CONTAMINATED GROUND WATER AND SEDIMENT

INTRODUCTION OF CONTAMINATED GROUND WATER AND SEDIMENT :

The interaction between surface water and ground water bodies traditionally has been idealized as a simple unidirectional transport process. More recent detailed examination has shown that flow systems can be complicated. Complicated flow and mixing patterns can have significant implications for physical, biogeochemical, and biological processes within the system and for contaminant transport. Ultimately, the effects of these complex processes on the risk to human health and the environment must be assessed.

CONTAMINATED GROUND WATER AND SEDIMENT

This panel examined the technical complexities of surface water and ground water interaction on a spatial and temporal scale. The regulatory framework of mixing zones was reviewed, and the policy implications of mixing zones on ground water and surface water interaction were discussed. The panel focused on mathematical modeling of these processes and reviewed the state-of-the-art technology in aqueous mixing simulation models. Advantages and disadvantages of different modeling approaches, time and spatial resolution disparities, and aggregationñdisaggregation of data were also discussed.CONTAMINATED GROUND WATER AND SEDIMENT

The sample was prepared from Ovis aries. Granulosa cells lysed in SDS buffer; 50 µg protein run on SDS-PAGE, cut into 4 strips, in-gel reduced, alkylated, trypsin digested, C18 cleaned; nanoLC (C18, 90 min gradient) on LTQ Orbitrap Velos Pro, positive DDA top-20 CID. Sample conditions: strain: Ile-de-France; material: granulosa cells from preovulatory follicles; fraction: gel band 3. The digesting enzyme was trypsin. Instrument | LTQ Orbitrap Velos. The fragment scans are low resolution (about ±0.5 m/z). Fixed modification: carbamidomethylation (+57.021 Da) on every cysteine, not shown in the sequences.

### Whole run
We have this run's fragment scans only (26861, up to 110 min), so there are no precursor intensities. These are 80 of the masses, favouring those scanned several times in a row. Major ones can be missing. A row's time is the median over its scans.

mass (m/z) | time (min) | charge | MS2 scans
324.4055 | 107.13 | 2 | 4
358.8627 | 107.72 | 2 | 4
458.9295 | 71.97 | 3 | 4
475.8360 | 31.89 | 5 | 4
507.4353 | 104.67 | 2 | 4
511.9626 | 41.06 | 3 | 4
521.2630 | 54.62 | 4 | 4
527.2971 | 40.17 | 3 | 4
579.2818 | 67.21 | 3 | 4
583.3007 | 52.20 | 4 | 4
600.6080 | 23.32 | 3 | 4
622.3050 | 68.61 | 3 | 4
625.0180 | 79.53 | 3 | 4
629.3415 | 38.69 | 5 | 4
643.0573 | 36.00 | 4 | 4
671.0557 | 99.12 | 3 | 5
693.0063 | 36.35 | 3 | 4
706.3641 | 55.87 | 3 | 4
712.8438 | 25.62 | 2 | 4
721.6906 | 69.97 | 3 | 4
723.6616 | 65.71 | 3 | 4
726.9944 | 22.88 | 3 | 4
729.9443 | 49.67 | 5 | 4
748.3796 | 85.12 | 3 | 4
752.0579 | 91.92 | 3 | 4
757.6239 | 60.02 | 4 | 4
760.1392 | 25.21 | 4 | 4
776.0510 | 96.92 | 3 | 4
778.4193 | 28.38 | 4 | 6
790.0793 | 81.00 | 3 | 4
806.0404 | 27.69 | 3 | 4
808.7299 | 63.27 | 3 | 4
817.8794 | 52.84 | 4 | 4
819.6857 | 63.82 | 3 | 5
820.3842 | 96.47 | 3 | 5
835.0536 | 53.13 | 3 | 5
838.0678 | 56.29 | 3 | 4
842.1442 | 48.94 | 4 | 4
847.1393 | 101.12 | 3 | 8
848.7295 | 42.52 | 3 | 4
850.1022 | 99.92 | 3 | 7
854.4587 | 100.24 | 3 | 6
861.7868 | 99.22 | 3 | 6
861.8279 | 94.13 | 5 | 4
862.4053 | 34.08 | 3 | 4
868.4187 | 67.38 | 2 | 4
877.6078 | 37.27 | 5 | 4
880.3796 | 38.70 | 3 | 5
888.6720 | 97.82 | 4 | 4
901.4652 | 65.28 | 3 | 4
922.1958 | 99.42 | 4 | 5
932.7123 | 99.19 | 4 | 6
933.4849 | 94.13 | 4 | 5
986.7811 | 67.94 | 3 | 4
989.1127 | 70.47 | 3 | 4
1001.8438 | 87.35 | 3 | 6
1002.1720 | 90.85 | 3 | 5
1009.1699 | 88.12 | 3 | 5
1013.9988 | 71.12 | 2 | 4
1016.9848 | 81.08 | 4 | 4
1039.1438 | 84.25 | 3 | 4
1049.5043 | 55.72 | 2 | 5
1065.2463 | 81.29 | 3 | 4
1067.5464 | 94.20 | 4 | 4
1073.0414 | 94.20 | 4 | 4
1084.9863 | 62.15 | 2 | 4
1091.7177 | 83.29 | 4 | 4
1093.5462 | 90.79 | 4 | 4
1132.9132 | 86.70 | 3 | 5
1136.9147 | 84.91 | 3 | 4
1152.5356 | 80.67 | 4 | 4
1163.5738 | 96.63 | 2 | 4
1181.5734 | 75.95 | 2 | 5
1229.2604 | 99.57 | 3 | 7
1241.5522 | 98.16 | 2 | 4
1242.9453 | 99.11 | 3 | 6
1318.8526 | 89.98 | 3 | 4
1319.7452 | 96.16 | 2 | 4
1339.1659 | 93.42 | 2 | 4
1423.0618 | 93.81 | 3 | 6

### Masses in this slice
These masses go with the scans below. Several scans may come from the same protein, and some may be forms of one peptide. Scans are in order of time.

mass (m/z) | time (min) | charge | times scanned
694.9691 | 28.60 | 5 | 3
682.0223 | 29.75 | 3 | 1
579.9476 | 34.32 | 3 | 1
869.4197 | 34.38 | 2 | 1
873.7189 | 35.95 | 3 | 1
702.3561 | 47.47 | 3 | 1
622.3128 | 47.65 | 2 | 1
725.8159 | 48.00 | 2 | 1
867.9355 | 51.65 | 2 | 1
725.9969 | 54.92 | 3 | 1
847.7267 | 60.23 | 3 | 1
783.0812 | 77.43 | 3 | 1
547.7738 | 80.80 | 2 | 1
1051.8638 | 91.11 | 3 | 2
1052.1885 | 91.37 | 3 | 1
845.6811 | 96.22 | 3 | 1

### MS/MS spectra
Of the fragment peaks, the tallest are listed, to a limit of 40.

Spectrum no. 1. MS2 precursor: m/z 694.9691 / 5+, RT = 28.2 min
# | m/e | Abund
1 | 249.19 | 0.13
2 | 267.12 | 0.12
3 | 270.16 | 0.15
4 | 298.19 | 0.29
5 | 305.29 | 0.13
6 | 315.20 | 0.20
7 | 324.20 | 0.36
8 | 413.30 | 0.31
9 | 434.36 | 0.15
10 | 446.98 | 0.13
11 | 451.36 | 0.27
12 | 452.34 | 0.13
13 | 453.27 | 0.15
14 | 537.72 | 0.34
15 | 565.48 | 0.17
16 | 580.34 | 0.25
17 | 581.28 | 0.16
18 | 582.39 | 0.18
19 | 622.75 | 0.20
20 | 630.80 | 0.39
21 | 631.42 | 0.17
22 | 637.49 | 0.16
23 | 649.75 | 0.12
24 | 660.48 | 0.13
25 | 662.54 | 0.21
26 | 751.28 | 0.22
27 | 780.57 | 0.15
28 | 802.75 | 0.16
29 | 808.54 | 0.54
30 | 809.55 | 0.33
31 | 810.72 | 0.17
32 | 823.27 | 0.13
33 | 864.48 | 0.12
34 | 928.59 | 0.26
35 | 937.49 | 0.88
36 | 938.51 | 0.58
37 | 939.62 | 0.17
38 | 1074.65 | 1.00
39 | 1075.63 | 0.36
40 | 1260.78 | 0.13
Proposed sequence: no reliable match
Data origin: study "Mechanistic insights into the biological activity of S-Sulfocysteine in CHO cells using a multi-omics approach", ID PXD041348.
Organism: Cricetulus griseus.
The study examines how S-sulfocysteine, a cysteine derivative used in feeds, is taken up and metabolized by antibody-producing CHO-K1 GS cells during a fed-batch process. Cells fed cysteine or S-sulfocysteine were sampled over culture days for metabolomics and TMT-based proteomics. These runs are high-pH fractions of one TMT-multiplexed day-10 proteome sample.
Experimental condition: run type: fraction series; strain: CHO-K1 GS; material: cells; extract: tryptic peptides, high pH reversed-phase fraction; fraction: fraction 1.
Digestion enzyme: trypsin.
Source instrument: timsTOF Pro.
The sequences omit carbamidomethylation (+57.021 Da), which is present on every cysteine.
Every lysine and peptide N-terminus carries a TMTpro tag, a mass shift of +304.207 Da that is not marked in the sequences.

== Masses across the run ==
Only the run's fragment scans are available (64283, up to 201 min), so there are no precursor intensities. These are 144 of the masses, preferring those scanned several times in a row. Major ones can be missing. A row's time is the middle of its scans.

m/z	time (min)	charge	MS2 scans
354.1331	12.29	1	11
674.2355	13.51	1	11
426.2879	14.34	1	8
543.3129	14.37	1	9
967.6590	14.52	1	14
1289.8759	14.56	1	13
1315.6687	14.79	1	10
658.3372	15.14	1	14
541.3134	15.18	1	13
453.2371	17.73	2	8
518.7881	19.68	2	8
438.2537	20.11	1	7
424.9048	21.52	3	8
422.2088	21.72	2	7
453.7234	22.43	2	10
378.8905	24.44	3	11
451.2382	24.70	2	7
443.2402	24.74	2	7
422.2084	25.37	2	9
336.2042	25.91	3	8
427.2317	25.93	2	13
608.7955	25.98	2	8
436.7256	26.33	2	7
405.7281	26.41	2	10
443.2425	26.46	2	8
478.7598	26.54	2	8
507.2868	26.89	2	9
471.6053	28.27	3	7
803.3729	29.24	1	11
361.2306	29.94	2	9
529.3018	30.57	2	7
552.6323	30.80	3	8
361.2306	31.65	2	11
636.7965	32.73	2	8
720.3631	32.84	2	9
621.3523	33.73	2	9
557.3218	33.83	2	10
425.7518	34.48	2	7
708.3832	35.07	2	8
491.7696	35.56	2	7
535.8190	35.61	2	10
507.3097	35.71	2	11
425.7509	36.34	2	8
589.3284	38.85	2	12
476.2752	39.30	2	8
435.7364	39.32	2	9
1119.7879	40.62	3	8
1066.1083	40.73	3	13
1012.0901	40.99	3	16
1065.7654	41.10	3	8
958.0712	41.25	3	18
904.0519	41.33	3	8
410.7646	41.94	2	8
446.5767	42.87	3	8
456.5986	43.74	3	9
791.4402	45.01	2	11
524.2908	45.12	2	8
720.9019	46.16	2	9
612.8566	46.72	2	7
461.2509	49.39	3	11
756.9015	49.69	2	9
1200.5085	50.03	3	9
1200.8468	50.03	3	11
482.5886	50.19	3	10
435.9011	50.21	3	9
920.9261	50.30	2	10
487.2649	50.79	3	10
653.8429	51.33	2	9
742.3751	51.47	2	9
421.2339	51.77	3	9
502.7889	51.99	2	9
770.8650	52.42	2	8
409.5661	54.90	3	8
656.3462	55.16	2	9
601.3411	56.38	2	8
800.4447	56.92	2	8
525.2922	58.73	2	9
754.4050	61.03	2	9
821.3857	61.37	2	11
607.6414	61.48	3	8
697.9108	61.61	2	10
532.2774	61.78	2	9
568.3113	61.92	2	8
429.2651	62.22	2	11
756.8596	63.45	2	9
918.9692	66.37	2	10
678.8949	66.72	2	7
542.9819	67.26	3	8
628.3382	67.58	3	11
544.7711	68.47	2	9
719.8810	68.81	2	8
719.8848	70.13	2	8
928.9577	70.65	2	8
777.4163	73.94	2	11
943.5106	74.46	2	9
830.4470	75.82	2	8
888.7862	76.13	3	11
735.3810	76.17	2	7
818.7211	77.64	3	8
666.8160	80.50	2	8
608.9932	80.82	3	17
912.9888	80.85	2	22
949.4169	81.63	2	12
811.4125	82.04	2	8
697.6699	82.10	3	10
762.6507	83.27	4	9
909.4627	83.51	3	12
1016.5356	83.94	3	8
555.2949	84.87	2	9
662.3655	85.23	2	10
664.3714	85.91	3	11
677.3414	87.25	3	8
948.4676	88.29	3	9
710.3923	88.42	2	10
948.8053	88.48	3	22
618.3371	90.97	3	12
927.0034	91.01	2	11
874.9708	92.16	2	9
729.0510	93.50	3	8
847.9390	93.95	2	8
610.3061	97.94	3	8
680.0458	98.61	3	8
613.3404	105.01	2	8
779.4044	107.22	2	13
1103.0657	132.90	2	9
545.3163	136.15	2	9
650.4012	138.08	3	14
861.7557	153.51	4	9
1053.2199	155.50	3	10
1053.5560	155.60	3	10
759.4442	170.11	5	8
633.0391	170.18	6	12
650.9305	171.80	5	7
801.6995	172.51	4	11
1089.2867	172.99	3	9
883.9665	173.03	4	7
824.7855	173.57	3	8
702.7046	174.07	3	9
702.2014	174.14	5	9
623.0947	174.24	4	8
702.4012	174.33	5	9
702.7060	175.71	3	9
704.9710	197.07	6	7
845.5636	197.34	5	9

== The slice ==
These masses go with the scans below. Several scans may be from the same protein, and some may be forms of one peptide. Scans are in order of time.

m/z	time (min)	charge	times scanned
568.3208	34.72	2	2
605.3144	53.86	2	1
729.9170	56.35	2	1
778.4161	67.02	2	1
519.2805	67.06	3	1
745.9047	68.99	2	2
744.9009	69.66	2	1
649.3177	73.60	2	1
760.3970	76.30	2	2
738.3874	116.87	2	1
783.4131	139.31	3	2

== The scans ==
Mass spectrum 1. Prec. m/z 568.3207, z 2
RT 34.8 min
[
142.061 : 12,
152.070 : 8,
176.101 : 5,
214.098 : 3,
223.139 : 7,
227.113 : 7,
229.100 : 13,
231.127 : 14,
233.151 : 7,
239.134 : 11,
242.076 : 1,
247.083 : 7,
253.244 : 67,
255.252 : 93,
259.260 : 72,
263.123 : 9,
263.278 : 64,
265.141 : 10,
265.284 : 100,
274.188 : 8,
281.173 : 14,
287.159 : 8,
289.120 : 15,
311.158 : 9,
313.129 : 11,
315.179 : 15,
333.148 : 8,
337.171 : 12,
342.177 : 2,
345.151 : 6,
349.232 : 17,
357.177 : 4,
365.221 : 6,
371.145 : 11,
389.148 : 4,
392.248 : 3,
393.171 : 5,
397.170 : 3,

The U.S. Environmental Protection Agency (USEPA, 1998b) considers the primary exchange processes between the sediment and the overlying surface water to occur within the upper 2 in. of sediment deposits. Important elements in estimating the ground water contribution are distinguishing and characterizing the various inputs to the surface
waterñsediment system, which, in some cases, can be contaminated sediment. The specific role of modeling in managing contaminated sediments is reviewed in Chapter 2.CONTAMINATED GROUND WATER AND SEDIMENT

Until recently, methods for quantifying the local extent and quality of contaminated ground water discharges and their pollutant load to surface waters consisted primarily of hydrologic and physicochemical techniques (USEPA, 1998a). Promising new research is focusing on the use of biological indicators (organisms that spend all or part of their life cycle in contact with ground water) to characterize zones of ground waterñsurface water interaction, reviewed later in this chapter.CONTAMINATED GROUND WATER AND SEDIMENT

Leave a Reply

Your email address will not be published. Required fields are marked *